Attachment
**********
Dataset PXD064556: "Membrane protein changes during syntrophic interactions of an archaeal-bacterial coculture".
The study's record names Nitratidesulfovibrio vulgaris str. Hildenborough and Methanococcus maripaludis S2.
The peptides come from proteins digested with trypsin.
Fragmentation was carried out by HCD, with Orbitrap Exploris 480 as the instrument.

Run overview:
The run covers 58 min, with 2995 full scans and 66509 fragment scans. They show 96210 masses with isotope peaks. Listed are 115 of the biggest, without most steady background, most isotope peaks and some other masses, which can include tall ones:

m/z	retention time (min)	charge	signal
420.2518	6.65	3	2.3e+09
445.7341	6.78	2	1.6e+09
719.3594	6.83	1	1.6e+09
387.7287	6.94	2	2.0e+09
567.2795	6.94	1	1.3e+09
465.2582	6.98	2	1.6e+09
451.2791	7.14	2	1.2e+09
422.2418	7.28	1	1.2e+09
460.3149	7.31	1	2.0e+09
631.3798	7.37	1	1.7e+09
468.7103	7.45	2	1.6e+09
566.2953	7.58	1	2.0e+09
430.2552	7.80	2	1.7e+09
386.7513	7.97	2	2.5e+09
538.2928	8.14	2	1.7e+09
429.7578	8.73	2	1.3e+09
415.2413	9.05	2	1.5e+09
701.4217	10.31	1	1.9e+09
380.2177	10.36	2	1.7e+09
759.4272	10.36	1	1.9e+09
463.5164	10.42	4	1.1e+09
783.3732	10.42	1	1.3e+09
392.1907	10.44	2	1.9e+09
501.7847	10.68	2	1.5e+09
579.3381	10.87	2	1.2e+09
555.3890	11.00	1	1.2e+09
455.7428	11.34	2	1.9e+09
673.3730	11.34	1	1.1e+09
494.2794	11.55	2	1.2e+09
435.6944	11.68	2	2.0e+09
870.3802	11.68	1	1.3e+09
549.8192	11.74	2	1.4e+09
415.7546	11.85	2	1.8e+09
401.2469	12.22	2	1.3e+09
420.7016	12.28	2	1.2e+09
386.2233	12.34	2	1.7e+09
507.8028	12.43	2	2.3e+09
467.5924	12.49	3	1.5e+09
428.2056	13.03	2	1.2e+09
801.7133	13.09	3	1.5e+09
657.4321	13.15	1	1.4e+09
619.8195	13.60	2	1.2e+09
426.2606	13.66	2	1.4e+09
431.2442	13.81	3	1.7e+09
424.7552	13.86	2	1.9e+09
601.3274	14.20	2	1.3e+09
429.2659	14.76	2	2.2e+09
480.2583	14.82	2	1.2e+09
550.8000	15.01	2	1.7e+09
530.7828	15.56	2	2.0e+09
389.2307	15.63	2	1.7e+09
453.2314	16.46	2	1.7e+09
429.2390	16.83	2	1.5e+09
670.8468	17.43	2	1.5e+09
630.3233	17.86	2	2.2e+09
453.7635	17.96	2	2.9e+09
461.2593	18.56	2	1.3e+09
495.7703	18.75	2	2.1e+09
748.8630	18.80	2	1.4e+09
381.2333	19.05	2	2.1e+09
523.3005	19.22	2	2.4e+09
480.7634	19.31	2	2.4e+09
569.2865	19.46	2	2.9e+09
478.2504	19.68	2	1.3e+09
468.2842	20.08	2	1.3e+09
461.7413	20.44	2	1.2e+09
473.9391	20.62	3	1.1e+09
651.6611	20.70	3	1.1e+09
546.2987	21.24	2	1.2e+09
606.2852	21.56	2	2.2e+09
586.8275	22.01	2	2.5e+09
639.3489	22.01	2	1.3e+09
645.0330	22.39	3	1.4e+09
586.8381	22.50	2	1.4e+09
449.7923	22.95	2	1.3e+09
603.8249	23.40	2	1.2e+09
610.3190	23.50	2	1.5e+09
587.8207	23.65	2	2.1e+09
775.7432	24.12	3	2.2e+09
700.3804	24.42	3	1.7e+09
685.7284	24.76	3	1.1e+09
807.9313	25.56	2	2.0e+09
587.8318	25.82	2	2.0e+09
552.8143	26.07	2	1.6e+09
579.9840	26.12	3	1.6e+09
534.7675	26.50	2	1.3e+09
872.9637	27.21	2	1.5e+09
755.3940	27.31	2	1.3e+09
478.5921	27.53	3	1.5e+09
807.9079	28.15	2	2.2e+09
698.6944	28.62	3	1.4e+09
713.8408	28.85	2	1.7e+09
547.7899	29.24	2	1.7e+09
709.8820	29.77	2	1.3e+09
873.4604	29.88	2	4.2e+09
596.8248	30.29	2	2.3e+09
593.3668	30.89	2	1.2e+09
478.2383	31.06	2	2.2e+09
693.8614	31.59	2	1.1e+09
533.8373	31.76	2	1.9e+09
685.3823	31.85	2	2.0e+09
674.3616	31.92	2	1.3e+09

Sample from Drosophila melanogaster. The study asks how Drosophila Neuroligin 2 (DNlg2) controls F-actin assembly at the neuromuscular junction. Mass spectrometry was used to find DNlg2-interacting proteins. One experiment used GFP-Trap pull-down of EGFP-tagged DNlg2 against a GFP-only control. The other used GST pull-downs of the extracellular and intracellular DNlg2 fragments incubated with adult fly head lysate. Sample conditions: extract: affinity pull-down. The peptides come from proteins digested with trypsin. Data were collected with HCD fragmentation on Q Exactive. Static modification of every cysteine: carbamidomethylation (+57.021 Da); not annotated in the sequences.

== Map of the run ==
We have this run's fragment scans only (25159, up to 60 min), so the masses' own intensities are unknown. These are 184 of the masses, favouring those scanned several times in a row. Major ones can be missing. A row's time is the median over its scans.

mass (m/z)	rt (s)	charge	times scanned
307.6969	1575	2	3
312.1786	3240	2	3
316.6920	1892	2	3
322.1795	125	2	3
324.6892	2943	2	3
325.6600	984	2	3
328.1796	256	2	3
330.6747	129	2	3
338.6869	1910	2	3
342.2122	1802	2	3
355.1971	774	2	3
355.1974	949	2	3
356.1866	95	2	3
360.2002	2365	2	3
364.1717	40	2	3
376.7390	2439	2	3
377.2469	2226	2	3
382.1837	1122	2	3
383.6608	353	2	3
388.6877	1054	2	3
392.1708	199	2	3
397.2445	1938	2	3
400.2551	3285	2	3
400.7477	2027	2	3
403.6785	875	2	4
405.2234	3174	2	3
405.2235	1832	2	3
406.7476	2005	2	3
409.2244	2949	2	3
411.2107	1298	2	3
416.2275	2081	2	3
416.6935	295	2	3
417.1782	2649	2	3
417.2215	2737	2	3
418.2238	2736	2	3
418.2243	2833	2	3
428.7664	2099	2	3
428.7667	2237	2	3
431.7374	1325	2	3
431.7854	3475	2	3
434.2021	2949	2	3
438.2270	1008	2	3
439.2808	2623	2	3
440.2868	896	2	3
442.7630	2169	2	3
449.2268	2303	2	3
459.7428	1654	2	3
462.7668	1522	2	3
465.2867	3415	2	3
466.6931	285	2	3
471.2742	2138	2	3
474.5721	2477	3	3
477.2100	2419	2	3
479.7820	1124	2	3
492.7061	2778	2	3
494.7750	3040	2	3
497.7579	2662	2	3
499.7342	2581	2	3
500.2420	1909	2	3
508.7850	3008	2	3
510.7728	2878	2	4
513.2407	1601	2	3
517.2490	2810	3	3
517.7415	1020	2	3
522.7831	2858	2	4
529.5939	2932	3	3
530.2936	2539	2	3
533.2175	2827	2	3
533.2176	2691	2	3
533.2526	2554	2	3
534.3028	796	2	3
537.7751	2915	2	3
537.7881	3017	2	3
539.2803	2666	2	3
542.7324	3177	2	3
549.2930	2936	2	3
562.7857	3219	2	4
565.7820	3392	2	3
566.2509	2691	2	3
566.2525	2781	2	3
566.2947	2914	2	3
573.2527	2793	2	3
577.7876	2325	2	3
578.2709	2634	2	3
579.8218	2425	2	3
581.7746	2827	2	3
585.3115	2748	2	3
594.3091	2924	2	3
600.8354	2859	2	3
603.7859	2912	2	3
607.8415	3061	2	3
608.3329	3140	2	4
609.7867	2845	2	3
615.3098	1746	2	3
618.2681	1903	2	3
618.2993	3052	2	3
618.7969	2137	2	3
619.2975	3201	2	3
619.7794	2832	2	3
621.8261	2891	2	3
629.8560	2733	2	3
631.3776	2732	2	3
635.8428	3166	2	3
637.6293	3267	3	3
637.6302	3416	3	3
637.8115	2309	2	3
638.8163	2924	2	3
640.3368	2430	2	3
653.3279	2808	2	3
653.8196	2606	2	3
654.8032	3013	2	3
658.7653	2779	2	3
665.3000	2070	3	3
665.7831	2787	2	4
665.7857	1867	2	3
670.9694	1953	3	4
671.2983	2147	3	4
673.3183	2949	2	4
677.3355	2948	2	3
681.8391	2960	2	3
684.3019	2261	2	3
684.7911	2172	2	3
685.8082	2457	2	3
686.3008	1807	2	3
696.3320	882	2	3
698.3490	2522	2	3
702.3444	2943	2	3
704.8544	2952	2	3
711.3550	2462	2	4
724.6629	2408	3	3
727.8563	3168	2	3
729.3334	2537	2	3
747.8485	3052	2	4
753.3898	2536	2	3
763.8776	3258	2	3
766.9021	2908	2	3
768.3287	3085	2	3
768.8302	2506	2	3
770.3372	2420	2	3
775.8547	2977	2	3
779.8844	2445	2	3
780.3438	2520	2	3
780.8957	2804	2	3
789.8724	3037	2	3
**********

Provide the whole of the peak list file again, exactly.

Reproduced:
Dataset PXD064556: "Membrane protein changes during syntrophic interactions of an archaeal-bacterial coculture".
The study's record names Nitratidesulfovibrio vulgaris str. Hildenborough and Methanococcus maripaludis S2.
The peptides come from proteins digested with trypsin.
Fragmentation was carried out by HCD, with Orbitrap Exploris 480 as the instrument.

Run overview:
The run covers 58 min, with 2995 full scans and 66509 fragment scans. They show 96210 masses with isotope peaks. Listed are 115 of the biggest, without most steady background, most isotope peaks and some other masses, which can include tall ones:

m/z	retention time (min)	charge	signal
420.2518	6.65	3	2.3e+09
445.7341	6.78	2	1.6e+09
719.3594	6.83	1	1.6e+09
387.7287	6.94	2	2.0e+09
567.2795	6.94	1	1.3e+09
465.2582	6.98	2	1.6e+09
451.2791	7.14	2	1.2e+09
422.2418	7.28	1	1.2e+09
460.3149	7.31	1	2.0e+09
631.3798	7.37	1	1.7e+09
468.7103	7.45	2	1.6e+09
566.2953	7.58	1	2.0e+09
430.2552	7.80	2	1.7e+09
386.7513	7.97	2	2.5e+09
538.2928	8.14	2	1.7e+09
429.7578	8.73	2	1.3e+09
415.2413	9.05	2	1.5e+09
701.4217	10.31	1	1.9e+09
380.2177	10.36	2	1.7e+09
759.4272	10.36	1	1.9e+09
463.5164	10.42	4	1.1e+09
783.3732	10.42	1	1.3e+09
392.1907	10.44	2	1.9e+09
501.7847	10.68	2	1.5e+09
579.3381	10.87	2	1.2e+09
555.3890	11.00	1	1.2e+09
455.7428	11.34	2	1.9e+09
673.3730	11.34	1	1.1e+09
494.2794	11.55	2	1.2e+09
435.6944	11.68	2	2.0e+09
870.3802	11.68	1	1.3e+09
549.8192	11.74	2	1.4e+09
415.7546	11.85	2	1.8e+09
401.2469	12.22	2	1.3e+09
420.7016	12.28	2	1.2e+09
386.2233	12.34	2	1.7e+09
507.8028	12.43	2	2.3e+09
467.5924	12.49	3	1.5e+09
428.2056	13.03	2	1.2e+09
801.7133	13.09	3	1.5e+09
657.4321	13.15	1	1.4e+09
619.8195	13.60	2	1.2e+09
426.2606	13.66	2	1.4e+09
431.2442	13.81	3	1.7e+09
424.7552	13.86	2	1.9e+09
601.3274	14.20	2	1.3e+09
429.2659	14.76	2	2.2e+09
480.2583	14.82	2	1.2e+09
550.8000	15.01	2	1.7e+09
530.7828	15.56	2	2.0e+09
389.2307	15.63	2	1.7e+09
453.2314	16.46	2	1.7e+09
429.2390	16.83	2	1.5e+09
670.8468	17.43	2	1.5e+09
630.3233	17.86	2	2.2e+09
453.7635	17.96	2	2.9e+09
461.2593	18.56	2	1.3e+09
495.7703	18.75	2	2.1e+09
748.8630	18.80	2	1.4e+09
381.2333	19.05	2	2.1e+09
523.3005	19.22	2	2.4e+09
480.7634	19.31	2	2.4e+09
569.2865	19.46	2	2.9e+09
478.2504	19.68	2	1.3e+09
468.2842	20.08	2	1.3e+09
461.7413	20.44	2	1.2e+09
473.9391	20.62	3	1.1e+09
651.6611	20.70	3	1.1e+09
546.2987	21.24	2	1.2e+09
606.2852	21.56	2	2.2e+09
586.8275	22.01	2	2.5e+09
639.3489	22.01	2	1.3e+09
645.0330	22.39	3	1.4e+09
586.8381	22.50	2	1.4e+09
449.7923	22.95	2	1.3e+09
603.8249	23.40	2	1.2e+09
610.3190	23.50	2	1.5e+09
587.8207	23.65	2	2.1e+09
775.7432	24.12	3	2.2e+09
700.3804	24.42	3	1.7e+09
685.7284	24.76	3	1.1e+09
807.9313	25.56	2	2.0e+09
587.8318	25.82	2	2.0e+09
552.8143	26.07	2	1.6e+09
579.9840	26.12	3	1.6e+09
534.7675	26.50	2	1.3e+09
872.9637	27.21	2	1.5e+09
755.3940	27.31	2	1.3e+09
478.5921	27.53	3	1.5e+09
807.9079	28.15	2	2.2e+09
698.6944	28.62	3	1.4e+09
713.8408	28.85	2	1.7e+09
547.7899	29.24	2	1.7e+09
709.8820	29.77	2	1.3e+09
873.4604	29.88	2	4.2e+09
596.8248	30.29	2	2.3e+09
593.3668	30.89	2	1.2e+09
478.2383	31.06	2	2.2e+09
693.8614	31.59	2	1.1e+09
533.8373	31.76	2	1.9e+09
685.3823	31.85	2	2.0e+09
674.3616	31.92	2	1.3e+09

Sample from Drosophila melanogaster. The study asks how Drosophila Neuroligin 2 (DNlg2) controls F-actin assembly at the neuromuscular junction. Mass spectrometry was used to find DNlg2-interacting proteins. One experiment used GFP-Trap pull-down of EGFP-tagged DNlg2 against a GFP-only control. The other used GST pull-downs of the extracellular and intracellular DNlg2 fragments incubated with adult fly head lysate. Sample conditions: extract: affinity pull-down. The peptides come from proteins digested with trypsin. Data were collected with HCD fragmentation on Q Exactive. Static modification of every cysteine: carbamidomethylation (+57.021 Da); not annotated in the sequences.

== Map of the run ==
We have this run's fragment scans only (25159, up to 60 min), so the masses' own intensities are unknown. These are 184 of the masses, favouring those scanned several times in a row. Major ones can be missing. A row's time is the median over its scans.

mass (m/z)	rt (s)	charge	times scanned
307.6969	1575	2	3
312.1786	3240	2	3
316.6920	1892	2	3
322.1795	125	2	3
324.6892	2943	2	3
325.6600	984	2	3
328.1796	256	2	3
330.6747	129	2	3
338.6869	1910	2	3
342.2122	1802	2	3
355.1971	774	2	3
355.1974	949	2	3
356.1866	95	2	3
360.2002	2365	2	3
364.1717	40	2	3
376.7390	2439	2	3
377.2469	2226	2	3
382.1837	1122	2	3
383.6608	353	2	3
388.6877	1054	2	3
392.1708	199	2	3
397.2445	1938	2	3
400.2551	3285	2	3
400.7477	2027	2	3
403.6785	875	2	4
405.2234	3174	2	3
405.2235	1832	2	3
406.7476	2005	2	3
409.2244	2949	2	3
411.2107	1298	2	3
416.2275	2081	2	3
416.6935	295	2	3
417.1782	2649	2	3
417.2215	2737	2	3
418.2238	2736	2	3
418.2243	2833	2	3
428.7664	2099	2	3
428.7667	2237	2	3
431.7374	1325	2	3
431.7854	3475	2	3
434.2021	2949	2	3
438.2270	1008	2	3
439.2808	2623	2	3
440.2868	896	2	3
442.7630	2169	2	3
449.2268	2303	2	3
459.7428	1654	2	3
462.7668	1522	2	3
465.2867	3415	2	3
466.6931	285	2	3
471.2742	2138	2	3
474.5721	2477	3	3
477.2100	2419	2	3
479.7820	1124	2	3
492.7061	2778	2	3
494.7750	3040	2	3
497.7579	2662	2	3
499.7342	2581	2	3
500.2420	1909	2	3
508.7850	3008	2	3
510.7728	2878	2	4
513.2407	1601	2	3
517.2490	2810	3	3
517.7415	1020	2	3
522.7831	2858	2	4
529.5939	2932	3	3
530.2936	2539	2	3
533.2175	2827	2	3
533.2176	2691	2	3
533.2526	2554	2	3
534.3028	796	2	3
537.7751	2915	2	3
537.7881	3017	2	3
539.2803	2666	2	3
542.7324	3177	2	3
549.2930	2936	2	3
562.7857	3219	2	4
565.7820	3392	2	3
566.2509	2691	2	3
566.2525	2781	2	3
566.2947	2914	2	3
573.2527	2793	2	3
577.7876	2325	2	3
578.2709	2634	2	3
579.8218	2425	2	3
581.7746	2827	2	3
585.3115	2748	2	3
594.3091	2924	2	3
600.8354	2859	2	3
603.7859	2912	2	3
607.8415	3061	2	3
608.3329	3140	2	4
609.7867	2845	2	3
615.3098	1746	2	3
618.2681	1903	2	3
618.2993	3052	2	3
618.7969	2137	2	3
619.2975	3201	2	3
619.7794	2832	2	3
621.8261	2891	2	3
629.8560	2733	2	3
631.3776	2732	2	3
635.8428	3166	2	3
637.6293	3267	3	3
637.6302	3416	3	3
637.8115	2309	2	3
638.8163	2924	2	3
640.3368	2430	2	3
653.3279	2808	2	3
653.8196	2606	2	3
654.8032	3013	2	3
658.7653	2779	2	3
665.3000	2070	3	3
665.7831	2787	2	4
665.7857	1867	2	3
670.9694	1953	3	4
671.2983	2147	3	4
673.3183	2949	2	4
677.3355	2948	2	3
681.8391	2960	2	3
684.3019	2261	2	3
684.7911	2172	2	3
685.8082	2457	2	3
686.3008	1807	2	3
696.3320	882	2	3
698.3490	2522	2	3
702.3444	2943	2	3
704.8544	2952	2	3
711.3550	2462	2	4
724.6629	2408	3	3
727.8563	3168	2	3
729.3334	2537	2	3
747.8485	3052	2	4
753.3898	2536	2	3
763.8776	3258	2	3
766.9021	2908	2	3
768.3287	3085	2	3
768.8302	2506	2	3
770.3372	2420	2	3
775.8547	2977	2	3
779.8844	2445	2	3
780.3438	2520	2	3
780.8957	2804	2	3
789.8724	3037	2	3